- (Photo: CCIU’s Timothy Hunyor with a search warrant for another case)
The most critical time to solve murder is within the first 72 hours, because the evidence is fresh, suspects and witnesses are easier to find, and they remember what they saw, Hunyor says. But some of the cases reach back as far as the 1960s. Alaska being such a transient state means most of the people involved, the witnesses, suspects, and even police investigators often have left the state. So the investigators have a great deal of traveling to do to find and interview them.
Often, the people involved in cases have died, are ill, or have forgotten thingsmaking the investigation even more difficult, Hunyor said. The 1982 Lister case was no different. Robert Bladorn, Seward Police Departments lead investigator in the case, lives in South Dakota. Calvin Lister lives in Montana. Tonis four daughters all live out of state, and one daughter is currently deployed in Iraq.
But the cold case investigators would re-interview everyone they could and examine all the evidence with fresh eyes, with the benefit of three lifetimes combined worth of experience and ever more sophisticated crime lab techniques. For instance, the jury received expert testimony that a screwdriver stabbing might not actually have produced large amounts of blood, as investigating police might earlier have concluded. And some of the witnesses remembered, or mentioned things that they had not mentioned before. A Seward friend whose truck Eacker had borrowed the night Lister went missing said that Eacker had left with their truck in the early morning hours to give a woman a ride, and had returned at 9:30 a.m. the next morning having washed the inside of the truck, which was extremely soaked.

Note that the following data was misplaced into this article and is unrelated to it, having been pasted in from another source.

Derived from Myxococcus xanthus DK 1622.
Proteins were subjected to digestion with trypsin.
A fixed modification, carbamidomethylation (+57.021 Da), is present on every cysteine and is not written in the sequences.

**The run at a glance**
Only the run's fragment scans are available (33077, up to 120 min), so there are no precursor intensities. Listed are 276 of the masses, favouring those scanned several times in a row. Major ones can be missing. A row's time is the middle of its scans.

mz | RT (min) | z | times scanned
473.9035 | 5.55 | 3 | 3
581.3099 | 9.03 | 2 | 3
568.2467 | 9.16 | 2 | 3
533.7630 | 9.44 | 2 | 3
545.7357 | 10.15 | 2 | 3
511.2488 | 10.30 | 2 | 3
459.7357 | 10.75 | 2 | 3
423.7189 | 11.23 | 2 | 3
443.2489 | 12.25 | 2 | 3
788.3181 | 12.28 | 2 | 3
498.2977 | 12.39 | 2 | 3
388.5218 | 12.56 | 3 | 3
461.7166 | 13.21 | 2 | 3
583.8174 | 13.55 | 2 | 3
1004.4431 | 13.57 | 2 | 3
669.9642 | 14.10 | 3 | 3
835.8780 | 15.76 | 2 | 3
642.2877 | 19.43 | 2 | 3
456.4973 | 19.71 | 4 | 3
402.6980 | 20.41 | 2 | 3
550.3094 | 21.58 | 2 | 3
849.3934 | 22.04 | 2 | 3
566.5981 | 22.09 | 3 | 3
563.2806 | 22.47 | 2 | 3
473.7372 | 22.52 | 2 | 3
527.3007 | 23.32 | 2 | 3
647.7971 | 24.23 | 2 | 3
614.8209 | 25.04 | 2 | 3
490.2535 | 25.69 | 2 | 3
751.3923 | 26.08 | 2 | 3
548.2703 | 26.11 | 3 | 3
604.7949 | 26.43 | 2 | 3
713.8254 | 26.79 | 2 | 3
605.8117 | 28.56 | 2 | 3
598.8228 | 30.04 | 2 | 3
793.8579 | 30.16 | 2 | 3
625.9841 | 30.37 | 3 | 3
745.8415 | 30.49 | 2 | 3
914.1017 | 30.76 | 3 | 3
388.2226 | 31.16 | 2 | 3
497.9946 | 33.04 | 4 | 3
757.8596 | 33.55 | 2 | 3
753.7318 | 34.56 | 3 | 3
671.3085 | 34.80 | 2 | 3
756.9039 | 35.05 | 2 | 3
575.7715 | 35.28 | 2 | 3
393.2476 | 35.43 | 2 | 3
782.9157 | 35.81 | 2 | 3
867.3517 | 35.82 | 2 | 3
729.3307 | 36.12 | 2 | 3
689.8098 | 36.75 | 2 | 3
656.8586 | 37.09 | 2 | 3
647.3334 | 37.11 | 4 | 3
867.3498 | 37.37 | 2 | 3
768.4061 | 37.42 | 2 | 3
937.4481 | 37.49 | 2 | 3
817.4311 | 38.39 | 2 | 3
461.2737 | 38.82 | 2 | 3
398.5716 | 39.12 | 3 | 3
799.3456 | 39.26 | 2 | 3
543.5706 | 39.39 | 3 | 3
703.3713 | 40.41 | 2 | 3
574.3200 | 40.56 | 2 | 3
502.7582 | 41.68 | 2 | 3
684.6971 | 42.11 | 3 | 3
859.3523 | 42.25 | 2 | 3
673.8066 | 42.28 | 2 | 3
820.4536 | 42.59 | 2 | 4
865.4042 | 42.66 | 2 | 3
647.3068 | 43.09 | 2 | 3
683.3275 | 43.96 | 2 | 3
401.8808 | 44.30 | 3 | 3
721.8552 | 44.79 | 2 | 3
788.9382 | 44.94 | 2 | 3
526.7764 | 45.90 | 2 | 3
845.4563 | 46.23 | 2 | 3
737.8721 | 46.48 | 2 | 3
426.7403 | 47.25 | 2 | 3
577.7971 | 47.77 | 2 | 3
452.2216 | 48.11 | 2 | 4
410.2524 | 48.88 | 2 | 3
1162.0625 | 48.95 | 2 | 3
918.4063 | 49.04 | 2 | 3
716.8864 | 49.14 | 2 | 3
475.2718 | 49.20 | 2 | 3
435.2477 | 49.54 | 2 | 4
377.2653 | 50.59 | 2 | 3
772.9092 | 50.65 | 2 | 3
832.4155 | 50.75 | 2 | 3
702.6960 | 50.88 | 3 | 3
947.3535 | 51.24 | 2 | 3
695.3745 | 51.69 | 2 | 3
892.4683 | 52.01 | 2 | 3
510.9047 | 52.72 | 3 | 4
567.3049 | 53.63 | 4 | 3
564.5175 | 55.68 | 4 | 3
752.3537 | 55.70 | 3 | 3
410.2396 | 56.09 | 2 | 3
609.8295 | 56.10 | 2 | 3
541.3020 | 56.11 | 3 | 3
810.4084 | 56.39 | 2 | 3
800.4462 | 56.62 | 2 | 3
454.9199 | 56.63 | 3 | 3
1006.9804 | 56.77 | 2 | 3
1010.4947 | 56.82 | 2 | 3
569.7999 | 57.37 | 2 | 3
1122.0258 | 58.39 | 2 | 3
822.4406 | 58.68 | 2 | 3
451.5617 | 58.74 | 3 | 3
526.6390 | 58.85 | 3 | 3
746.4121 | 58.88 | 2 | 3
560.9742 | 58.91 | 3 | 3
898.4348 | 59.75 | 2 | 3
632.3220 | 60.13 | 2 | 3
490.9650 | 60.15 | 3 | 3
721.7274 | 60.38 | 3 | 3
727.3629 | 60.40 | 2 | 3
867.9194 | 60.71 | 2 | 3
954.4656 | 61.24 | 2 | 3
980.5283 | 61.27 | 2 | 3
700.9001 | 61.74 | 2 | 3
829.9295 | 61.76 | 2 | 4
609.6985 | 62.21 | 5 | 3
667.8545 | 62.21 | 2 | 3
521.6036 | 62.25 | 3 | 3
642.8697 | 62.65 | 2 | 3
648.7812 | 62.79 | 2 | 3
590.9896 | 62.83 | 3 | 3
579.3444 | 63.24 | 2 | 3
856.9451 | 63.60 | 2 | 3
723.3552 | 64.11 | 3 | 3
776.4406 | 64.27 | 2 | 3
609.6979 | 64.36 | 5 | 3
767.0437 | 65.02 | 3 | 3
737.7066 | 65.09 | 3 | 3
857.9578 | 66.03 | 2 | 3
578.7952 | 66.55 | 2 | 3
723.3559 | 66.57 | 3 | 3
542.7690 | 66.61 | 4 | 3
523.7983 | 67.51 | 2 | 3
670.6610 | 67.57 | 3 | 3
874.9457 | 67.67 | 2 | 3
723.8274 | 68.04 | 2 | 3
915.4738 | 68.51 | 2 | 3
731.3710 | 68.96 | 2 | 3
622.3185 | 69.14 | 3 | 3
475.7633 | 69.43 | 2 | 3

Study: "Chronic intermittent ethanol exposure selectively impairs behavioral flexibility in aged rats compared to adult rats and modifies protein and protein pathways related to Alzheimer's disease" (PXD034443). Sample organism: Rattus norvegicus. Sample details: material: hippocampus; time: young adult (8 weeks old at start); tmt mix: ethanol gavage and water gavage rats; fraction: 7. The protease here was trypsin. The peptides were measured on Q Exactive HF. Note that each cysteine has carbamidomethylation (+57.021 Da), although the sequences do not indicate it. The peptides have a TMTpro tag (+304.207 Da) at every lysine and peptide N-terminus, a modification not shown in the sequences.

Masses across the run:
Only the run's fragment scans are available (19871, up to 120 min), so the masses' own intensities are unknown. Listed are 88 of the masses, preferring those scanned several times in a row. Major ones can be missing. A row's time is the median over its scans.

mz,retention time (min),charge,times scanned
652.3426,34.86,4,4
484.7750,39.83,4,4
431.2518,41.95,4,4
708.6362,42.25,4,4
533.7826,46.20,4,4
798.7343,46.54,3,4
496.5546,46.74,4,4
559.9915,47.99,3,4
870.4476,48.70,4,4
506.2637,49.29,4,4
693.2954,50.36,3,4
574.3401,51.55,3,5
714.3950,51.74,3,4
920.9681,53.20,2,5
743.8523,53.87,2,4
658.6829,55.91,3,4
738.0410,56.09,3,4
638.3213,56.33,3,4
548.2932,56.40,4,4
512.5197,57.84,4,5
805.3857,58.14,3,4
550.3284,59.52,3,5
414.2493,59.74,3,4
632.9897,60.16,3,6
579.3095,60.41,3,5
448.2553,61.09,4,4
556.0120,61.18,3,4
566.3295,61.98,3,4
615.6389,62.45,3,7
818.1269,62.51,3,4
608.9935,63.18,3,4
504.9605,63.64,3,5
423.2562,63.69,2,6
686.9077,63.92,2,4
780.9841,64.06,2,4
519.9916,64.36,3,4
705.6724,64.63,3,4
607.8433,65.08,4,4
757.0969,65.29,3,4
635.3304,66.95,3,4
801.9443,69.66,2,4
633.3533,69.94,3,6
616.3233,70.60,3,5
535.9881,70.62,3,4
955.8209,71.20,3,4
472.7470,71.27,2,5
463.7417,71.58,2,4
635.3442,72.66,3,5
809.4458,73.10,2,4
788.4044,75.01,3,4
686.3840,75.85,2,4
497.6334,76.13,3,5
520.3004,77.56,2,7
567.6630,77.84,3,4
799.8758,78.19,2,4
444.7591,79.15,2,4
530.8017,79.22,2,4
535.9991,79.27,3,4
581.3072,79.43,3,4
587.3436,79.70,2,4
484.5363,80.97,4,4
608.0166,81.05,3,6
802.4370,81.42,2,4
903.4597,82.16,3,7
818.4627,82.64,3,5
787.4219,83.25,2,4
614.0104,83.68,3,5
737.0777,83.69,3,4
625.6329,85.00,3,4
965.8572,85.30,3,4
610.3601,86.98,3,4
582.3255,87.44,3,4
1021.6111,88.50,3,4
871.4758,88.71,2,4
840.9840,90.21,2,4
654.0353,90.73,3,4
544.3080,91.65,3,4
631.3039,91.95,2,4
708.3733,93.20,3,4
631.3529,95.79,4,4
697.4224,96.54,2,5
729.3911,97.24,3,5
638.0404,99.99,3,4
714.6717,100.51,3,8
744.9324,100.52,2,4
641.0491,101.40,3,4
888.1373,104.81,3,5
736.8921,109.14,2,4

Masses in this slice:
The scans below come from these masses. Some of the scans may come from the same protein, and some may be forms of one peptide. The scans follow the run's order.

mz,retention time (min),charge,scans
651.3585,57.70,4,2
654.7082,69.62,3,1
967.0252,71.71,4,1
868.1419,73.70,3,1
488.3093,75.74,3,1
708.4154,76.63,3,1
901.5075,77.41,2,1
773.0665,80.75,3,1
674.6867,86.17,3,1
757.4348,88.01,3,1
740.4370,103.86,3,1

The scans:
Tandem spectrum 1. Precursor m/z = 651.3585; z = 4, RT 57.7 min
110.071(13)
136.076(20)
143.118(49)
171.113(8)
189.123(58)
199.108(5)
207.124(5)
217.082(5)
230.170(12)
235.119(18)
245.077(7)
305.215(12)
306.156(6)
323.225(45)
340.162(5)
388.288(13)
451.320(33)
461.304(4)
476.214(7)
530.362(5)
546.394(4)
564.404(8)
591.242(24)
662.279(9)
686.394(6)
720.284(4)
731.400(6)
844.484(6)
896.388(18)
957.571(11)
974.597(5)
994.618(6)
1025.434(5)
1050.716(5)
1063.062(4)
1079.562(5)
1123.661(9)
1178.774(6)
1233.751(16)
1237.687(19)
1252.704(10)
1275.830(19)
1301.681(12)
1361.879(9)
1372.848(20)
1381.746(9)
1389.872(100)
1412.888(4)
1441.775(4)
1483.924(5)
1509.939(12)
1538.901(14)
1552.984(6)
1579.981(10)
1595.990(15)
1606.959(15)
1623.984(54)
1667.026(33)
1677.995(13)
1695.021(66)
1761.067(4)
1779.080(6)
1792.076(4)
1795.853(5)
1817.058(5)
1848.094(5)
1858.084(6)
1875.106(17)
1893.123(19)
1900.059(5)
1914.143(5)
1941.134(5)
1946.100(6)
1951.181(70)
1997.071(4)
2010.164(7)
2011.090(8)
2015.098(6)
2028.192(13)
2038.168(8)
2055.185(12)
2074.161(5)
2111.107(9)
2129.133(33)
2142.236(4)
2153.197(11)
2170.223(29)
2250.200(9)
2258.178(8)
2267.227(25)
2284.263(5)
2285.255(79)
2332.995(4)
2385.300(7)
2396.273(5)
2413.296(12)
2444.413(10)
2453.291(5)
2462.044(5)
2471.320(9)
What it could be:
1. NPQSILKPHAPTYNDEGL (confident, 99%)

Cold case work is exceedingly slow, and questions often go unanswered while investigators must wait for test results, or search for witnesses whereabouts, Hunyor says. The three-member unit investigators work 40-hour weeks, and generally focus on three or four cases at a time. But although it can be stressful for men who feel theyre on the brink of a discovery to have to wait for lab test results, or to locate an important witness its worth it when all the pieces fall together, and an arrest is finally madelike in the Eacker case, Hunyor said. You enjoy the workhelping family members, he said Its a great feeling knowing that the family can finally put this to rest.
1542 Ambulance requested to Birch Street for a female who fell off a ladder and hit her head. PT was bleeding from the temple area. While en route to the hospital, the patient became belligerent and accused the SVAC responder of touching her inappropriately and she wanted to go home. SVAC requested an officer to respond. D9 arrived and the patient was turned over to him and she was returned to her residence. Response form sent.
1610 RP, came in to Seward PD advising that AIDAN RICHARDSON was harassing her. Officers responded to Bayview Apartments to speak with RICHARDSON and NICHOLAS MRUZIK,. Advised both parties not to talk with each other.